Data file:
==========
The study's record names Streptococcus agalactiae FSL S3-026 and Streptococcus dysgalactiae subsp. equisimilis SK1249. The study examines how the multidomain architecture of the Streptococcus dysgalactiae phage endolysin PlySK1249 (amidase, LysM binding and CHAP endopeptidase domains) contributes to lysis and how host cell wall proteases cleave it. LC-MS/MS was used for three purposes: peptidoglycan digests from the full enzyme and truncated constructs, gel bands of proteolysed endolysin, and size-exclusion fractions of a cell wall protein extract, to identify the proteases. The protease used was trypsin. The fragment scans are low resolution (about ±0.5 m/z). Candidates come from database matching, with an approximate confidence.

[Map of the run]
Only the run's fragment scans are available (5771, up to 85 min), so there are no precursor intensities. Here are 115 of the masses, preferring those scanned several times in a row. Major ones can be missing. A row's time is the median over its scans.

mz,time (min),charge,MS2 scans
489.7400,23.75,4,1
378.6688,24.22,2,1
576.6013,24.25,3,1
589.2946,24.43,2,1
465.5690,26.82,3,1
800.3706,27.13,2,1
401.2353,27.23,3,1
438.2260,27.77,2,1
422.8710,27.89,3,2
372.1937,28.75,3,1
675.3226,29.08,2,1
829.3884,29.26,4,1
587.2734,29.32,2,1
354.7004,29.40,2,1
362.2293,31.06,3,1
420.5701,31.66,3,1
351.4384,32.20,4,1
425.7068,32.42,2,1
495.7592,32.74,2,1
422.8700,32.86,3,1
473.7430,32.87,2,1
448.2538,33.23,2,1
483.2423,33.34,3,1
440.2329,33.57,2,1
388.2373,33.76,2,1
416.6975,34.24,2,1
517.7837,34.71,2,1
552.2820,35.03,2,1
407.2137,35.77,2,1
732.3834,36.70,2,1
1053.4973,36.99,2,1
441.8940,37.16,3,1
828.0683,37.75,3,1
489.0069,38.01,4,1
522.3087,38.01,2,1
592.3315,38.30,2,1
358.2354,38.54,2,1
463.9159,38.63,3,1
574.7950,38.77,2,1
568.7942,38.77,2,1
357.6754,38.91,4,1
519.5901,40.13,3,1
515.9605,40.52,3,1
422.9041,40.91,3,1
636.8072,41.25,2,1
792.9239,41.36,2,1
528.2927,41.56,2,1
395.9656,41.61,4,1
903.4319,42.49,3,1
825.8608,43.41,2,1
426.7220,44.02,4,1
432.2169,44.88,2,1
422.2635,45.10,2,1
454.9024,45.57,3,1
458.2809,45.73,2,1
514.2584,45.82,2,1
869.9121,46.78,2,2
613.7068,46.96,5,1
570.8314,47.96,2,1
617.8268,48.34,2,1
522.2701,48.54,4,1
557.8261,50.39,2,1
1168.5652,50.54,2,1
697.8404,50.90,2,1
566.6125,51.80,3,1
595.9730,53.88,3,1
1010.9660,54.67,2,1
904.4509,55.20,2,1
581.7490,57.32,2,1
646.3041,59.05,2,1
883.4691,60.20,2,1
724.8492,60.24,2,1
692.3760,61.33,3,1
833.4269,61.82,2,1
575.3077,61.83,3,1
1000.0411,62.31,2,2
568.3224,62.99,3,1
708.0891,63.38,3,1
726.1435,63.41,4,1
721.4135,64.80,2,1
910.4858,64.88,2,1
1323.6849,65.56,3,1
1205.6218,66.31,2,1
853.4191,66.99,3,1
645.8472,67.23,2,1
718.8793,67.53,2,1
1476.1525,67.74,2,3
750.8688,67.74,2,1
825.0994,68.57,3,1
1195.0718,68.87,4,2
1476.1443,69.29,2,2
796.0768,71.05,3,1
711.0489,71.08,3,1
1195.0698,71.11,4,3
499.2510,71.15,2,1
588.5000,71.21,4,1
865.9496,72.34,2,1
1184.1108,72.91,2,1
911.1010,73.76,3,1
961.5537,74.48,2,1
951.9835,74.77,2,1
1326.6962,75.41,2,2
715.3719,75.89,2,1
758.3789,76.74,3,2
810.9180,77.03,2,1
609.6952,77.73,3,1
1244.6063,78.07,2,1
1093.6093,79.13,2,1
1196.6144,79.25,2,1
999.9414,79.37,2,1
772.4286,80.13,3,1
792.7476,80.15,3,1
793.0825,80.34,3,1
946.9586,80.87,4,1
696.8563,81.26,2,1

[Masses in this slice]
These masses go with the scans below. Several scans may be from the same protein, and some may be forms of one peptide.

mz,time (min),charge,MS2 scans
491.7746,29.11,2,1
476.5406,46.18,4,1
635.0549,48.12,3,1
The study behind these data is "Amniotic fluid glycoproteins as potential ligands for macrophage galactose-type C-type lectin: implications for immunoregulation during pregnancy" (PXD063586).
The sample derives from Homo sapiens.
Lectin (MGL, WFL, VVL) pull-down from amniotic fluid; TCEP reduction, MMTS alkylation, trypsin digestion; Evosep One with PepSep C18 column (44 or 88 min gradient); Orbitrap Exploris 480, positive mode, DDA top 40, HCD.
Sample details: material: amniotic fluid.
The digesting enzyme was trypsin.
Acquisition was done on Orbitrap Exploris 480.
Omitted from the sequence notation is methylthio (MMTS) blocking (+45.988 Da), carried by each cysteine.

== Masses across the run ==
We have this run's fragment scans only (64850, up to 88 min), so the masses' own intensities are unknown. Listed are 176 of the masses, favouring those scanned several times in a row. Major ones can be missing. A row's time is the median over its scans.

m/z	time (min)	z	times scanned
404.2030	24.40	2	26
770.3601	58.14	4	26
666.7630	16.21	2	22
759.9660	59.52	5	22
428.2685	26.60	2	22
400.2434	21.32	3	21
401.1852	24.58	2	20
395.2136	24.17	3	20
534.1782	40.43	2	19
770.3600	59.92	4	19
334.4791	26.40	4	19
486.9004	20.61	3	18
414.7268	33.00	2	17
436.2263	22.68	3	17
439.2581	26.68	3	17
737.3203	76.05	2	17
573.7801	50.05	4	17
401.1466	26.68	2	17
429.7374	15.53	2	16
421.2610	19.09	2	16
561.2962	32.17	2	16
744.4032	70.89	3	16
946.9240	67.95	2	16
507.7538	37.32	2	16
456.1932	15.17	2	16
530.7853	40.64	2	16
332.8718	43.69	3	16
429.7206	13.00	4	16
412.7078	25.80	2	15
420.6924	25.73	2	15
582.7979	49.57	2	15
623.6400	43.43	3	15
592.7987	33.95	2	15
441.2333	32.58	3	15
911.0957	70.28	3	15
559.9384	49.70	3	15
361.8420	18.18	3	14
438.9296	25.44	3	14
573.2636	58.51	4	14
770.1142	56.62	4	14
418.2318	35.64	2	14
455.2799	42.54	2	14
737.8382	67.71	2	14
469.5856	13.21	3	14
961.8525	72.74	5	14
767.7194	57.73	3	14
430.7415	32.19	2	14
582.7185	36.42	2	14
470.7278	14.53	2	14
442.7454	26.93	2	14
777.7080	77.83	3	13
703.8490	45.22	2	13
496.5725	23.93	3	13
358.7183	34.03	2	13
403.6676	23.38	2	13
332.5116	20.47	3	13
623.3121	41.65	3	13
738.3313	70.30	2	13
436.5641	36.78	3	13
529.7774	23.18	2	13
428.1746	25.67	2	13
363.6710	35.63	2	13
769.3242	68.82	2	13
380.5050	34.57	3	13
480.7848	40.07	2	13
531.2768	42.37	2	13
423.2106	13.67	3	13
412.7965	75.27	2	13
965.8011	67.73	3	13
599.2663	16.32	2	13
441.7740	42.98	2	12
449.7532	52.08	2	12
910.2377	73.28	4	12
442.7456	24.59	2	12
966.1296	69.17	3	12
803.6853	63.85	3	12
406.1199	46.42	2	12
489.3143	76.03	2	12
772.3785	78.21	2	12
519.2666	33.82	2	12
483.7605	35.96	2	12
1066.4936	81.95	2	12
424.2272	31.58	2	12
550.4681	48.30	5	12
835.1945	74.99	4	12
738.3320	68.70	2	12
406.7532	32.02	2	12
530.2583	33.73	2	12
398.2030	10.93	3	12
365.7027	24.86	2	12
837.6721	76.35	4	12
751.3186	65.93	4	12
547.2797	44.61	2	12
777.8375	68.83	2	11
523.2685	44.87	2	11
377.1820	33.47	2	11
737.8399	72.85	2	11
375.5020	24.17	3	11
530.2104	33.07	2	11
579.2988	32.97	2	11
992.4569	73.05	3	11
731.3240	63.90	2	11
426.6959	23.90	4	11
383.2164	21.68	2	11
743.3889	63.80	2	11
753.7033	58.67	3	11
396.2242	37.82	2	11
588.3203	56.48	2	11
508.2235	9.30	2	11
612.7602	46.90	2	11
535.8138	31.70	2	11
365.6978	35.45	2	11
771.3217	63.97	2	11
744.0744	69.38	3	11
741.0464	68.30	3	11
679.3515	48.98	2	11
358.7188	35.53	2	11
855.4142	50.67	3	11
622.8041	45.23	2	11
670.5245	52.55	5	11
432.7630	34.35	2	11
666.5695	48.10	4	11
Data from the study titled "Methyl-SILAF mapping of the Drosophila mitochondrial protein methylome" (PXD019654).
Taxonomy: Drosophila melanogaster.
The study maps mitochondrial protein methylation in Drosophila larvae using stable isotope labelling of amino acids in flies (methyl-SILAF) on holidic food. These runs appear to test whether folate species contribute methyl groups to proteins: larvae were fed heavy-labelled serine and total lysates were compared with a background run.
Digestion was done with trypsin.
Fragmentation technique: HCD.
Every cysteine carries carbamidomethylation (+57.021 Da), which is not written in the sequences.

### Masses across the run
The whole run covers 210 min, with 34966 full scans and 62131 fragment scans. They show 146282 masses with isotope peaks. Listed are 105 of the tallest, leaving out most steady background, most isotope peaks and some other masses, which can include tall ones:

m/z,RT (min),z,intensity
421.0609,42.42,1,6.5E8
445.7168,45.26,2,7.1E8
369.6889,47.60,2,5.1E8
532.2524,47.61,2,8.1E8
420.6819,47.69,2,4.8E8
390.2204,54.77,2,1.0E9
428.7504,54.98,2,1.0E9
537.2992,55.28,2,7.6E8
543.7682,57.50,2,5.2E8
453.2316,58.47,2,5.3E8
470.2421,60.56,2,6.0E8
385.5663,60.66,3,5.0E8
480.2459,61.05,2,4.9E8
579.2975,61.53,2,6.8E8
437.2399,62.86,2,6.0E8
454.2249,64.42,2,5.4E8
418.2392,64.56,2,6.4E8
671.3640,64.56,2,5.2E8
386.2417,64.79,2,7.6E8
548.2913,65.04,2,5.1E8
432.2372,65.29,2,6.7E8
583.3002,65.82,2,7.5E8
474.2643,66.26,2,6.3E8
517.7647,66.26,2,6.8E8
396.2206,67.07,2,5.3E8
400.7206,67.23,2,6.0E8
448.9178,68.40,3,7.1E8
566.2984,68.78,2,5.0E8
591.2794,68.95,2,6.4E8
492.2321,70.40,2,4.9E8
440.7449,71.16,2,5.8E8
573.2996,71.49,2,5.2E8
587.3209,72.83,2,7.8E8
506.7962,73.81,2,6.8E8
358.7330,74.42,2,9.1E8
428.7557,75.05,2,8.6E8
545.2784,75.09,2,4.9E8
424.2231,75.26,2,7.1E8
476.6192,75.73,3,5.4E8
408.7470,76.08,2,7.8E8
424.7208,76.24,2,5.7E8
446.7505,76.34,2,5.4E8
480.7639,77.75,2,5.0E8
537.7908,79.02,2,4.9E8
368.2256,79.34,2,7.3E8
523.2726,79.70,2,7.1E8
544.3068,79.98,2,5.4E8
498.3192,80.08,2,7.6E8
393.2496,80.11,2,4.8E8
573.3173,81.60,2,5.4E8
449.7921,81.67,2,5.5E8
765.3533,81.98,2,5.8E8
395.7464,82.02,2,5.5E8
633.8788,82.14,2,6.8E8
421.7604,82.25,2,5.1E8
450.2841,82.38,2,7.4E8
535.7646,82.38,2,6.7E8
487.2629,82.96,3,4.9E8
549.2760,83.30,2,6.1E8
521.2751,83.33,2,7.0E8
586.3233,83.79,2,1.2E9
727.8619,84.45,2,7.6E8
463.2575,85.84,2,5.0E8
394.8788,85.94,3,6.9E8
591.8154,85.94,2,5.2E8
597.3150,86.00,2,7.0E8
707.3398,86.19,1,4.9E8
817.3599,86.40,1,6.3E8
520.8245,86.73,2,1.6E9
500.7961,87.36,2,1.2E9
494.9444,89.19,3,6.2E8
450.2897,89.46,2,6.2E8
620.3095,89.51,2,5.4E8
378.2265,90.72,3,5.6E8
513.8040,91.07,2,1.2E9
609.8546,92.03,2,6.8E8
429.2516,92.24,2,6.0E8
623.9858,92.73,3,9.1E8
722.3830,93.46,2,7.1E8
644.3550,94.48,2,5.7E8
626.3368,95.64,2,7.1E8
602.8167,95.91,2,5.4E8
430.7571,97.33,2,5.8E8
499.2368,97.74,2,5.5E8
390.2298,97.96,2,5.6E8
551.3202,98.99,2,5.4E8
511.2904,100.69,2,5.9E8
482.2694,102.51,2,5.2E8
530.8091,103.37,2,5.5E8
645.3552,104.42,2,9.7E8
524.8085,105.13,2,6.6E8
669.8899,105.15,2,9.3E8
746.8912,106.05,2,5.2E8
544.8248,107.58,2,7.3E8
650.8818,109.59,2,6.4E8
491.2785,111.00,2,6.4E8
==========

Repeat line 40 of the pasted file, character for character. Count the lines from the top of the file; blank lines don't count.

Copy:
592.3315,38.30,2,1